“The erosion of the entire net worth is too late a stage to attempt restructuring. By the time the net worth is eroded the company is too sick to be revived,” says Patnaik.

But the biggest criticism against the BIFR is that it talks of reviving a sick company under the same management that drove the company to the ground in the first place. “It’s like asking an incompetent doctor to keep treating a critical patient. Unless you change the doctor, the patient will, in all likelihood, die,” says N.L. Mitra, former director, National Law School of India University, Bangalore, and currently a senior partner at FoxMandal Little, the law firm.

A critic of the BIFR, Mitra had, in fact, wanted the board to be disbanded when he was the chairman of a committee set up by the Reserve Bank of India (RBI) on bankruptcy laws in 2001.

However, some experts differ with Mitra on this front. “There are greater chances of the old management bringing in the resources for revival. Moreover, if it is supervised closely, a sick unit can be revived,” says G.V. Sunder, a Bangalore-based chartered accountant.

Another problem with our bankruptcy laws is that only manufacturing units can apply for relief. Experts says that since services didn’t form a major part of Indian industry when the Sica was enacted, they were kept out of the purview of the law. Hence, unlike in the US where airline companies such as American Airlines and Delta Airlines filed for bankruptcy protection and came out stronger after being restructured, a company such as Kingfisher Airlines cannot approach the BIFR. Instead, a service industry company facing bankruptcy is forced to approach creditors in the form of corporate debt restructuring packages as mandated by the RBI in 2001.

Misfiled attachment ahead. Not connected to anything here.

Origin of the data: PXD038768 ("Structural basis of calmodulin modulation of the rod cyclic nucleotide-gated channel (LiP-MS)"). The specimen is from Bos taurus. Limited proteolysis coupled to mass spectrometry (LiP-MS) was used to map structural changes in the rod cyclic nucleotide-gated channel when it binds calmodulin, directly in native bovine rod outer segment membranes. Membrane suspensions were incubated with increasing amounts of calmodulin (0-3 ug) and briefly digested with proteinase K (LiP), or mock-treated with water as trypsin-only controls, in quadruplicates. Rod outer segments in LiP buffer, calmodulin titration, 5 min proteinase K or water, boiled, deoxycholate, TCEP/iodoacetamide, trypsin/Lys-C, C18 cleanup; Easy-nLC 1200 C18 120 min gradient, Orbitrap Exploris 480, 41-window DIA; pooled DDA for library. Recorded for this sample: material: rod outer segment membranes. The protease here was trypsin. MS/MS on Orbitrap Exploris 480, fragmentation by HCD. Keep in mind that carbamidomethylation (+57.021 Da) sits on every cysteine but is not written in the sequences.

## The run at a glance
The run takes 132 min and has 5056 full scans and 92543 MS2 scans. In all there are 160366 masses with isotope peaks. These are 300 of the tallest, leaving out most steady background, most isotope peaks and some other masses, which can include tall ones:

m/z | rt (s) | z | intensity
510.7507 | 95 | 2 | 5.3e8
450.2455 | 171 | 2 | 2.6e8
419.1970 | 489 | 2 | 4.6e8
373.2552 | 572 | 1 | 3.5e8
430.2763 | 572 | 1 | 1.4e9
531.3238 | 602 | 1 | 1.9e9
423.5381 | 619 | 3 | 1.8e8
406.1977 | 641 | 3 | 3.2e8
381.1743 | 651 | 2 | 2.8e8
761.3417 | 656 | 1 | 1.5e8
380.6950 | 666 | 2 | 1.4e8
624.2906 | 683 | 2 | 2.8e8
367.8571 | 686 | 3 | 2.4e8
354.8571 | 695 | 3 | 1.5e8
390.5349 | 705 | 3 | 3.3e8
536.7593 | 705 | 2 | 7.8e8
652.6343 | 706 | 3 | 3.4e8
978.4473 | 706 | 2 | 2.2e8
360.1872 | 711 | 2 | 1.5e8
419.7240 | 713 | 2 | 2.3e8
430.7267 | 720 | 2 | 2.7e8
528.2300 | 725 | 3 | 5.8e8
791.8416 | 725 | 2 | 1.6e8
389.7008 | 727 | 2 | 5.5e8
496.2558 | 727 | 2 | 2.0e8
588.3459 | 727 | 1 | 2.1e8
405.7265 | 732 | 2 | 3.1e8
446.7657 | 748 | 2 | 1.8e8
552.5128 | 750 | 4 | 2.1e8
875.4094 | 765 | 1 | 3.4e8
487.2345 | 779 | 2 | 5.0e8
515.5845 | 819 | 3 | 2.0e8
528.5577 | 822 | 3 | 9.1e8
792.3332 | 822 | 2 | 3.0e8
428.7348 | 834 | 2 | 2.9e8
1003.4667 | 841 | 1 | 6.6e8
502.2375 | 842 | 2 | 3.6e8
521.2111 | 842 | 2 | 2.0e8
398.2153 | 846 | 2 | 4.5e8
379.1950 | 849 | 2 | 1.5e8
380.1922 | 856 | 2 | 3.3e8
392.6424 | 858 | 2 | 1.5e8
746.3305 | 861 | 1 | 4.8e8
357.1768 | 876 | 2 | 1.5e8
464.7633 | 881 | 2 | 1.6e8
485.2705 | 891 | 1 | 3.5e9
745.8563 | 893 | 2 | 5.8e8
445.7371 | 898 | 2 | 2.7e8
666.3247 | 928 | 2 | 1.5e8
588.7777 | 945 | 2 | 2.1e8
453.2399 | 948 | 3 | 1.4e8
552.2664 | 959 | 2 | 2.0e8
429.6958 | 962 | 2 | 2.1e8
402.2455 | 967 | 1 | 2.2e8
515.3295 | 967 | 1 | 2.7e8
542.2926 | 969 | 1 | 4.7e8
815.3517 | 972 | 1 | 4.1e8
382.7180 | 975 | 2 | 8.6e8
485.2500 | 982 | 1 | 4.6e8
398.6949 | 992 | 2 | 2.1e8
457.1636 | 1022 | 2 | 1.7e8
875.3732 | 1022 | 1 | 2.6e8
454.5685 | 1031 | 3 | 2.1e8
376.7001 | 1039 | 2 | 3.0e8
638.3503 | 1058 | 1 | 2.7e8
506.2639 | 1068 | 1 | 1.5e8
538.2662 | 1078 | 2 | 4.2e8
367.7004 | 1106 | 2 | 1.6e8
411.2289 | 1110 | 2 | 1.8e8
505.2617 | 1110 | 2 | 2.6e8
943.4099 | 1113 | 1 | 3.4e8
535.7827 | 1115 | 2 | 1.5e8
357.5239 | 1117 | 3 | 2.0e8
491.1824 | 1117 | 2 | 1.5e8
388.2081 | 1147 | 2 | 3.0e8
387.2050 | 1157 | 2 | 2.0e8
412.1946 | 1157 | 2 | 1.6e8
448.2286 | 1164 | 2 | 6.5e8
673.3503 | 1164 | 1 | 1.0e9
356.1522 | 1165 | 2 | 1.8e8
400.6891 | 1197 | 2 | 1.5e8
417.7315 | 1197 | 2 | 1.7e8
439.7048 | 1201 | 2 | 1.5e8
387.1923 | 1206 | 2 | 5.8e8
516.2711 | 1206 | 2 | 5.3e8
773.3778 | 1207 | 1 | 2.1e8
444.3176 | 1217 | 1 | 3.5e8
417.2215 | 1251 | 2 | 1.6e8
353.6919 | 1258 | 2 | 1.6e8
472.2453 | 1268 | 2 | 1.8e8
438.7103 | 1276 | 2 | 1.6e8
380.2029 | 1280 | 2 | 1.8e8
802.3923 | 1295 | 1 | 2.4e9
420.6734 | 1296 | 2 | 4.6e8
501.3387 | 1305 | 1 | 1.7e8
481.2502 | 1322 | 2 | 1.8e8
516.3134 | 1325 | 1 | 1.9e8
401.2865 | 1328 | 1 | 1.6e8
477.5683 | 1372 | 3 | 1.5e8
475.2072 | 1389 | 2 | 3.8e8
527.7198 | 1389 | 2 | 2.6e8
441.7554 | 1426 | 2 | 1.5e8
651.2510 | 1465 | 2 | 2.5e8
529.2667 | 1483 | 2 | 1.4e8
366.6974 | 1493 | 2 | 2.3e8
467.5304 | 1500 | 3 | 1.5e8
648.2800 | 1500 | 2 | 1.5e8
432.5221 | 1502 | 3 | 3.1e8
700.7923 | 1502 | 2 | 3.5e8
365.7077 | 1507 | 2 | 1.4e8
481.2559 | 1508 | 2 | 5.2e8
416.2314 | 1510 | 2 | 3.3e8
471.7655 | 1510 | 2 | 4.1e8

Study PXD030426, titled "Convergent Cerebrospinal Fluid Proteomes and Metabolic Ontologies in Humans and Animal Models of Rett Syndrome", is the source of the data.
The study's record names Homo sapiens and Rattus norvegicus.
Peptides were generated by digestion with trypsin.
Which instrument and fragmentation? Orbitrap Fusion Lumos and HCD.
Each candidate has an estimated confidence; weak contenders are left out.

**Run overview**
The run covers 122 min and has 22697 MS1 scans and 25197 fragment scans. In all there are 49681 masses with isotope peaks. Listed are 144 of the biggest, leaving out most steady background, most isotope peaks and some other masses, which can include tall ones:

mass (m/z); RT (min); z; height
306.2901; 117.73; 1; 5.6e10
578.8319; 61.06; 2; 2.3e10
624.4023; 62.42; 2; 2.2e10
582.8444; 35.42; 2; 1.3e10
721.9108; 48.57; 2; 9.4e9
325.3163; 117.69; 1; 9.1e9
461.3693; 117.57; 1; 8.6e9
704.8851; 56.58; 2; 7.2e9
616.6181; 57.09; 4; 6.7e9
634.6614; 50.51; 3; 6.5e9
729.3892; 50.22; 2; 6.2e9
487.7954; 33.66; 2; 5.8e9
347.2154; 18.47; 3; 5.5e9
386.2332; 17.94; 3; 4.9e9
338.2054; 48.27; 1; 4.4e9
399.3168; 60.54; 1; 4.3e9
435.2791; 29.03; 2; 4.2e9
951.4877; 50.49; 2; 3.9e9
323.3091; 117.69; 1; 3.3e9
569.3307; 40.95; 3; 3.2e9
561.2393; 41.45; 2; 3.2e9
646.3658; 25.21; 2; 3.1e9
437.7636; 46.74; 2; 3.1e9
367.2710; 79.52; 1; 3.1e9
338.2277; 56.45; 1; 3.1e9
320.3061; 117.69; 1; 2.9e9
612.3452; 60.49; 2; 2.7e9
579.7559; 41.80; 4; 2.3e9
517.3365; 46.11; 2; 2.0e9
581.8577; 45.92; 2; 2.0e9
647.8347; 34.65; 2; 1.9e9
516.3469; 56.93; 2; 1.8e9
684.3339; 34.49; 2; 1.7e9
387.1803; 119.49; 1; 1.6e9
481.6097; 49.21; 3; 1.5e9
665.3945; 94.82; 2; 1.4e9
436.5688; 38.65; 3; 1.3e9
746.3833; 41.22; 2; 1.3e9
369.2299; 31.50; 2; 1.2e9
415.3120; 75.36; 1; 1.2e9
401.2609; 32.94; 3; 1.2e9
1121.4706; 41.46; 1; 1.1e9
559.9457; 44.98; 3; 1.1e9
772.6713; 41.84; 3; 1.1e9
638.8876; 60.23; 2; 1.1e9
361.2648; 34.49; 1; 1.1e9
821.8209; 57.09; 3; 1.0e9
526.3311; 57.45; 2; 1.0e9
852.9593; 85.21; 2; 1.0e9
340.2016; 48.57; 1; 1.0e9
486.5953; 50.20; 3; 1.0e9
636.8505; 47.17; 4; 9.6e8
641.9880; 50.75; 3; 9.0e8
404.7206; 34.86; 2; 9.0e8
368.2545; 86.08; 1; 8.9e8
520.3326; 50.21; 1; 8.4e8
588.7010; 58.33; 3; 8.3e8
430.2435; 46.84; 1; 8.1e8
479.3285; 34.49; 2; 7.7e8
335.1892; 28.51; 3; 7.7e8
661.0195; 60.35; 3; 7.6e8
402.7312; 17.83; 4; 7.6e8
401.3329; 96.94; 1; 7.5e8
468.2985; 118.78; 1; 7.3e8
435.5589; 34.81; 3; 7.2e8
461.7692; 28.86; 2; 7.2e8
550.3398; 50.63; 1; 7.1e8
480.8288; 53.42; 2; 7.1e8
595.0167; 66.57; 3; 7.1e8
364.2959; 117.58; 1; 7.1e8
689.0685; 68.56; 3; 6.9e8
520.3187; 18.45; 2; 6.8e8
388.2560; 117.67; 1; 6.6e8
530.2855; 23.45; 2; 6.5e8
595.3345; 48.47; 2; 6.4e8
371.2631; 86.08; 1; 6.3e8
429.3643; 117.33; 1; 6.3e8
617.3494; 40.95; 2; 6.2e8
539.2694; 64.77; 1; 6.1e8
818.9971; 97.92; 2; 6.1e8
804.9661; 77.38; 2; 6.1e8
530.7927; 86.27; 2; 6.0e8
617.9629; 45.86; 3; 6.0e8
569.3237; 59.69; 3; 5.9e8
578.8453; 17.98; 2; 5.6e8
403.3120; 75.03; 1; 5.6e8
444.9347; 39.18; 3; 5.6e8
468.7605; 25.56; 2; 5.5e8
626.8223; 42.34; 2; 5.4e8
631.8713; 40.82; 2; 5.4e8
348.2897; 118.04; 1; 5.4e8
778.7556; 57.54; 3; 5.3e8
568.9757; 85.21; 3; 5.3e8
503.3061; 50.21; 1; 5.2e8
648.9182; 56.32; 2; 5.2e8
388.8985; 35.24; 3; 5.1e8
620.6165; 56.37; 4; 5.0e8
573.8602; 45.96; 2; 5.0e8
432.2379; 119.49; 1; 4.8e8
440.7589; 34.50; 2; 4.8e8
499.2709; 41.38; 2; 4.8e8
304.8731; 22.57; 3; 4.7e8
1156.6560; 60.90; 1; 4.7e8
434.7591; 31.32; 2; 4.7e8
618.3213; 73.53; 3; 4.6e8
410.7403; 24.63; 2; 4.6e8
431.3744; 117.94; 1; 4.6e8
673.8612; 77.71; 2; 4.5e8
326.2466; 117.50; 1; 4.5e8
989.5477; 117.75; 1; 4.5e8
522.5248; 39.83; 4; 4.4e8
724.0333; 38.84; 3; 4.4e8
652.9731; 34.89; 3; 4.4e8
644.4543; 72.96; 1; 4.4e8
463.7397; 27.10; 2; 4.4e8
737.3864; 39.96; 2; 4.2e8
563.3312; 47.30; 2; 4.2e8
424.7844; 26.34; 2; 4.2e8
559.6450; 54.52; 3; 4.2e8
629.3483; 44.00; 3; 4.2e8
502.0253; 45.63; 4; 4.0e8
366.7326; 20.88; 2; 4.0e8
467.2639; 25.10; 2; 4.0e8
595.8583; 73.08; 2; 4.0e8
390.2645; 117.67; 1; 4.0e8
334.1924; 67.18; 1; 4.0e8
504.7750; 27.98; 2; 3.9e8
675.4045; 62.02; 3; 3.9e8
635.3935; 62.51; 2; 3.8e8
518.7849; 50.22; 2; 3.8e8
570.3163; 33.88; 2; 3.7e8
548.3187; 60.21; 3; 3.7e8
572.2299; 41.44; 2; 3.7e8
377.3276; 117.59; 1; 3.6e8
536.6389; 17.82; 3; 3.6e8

Concerns have also been voiced about the effectiveness of the BIFR, which, some say, lacks professionals to deal with corporate bankruptcy. “It is anything but professional. They are a bunch of bureaucrats who do not understand the workings of industry at all. Yet they are empowered to decide on a company’s future,” says Mitra.

But Y.K. Gaiha, a member of BIFR, thinks the board is not empowered enough. “Under the law, we cannot force anything down anybody’s throat. We can suggest the best possible steps, but it’s not necessary that everybody will agree with us,” he says.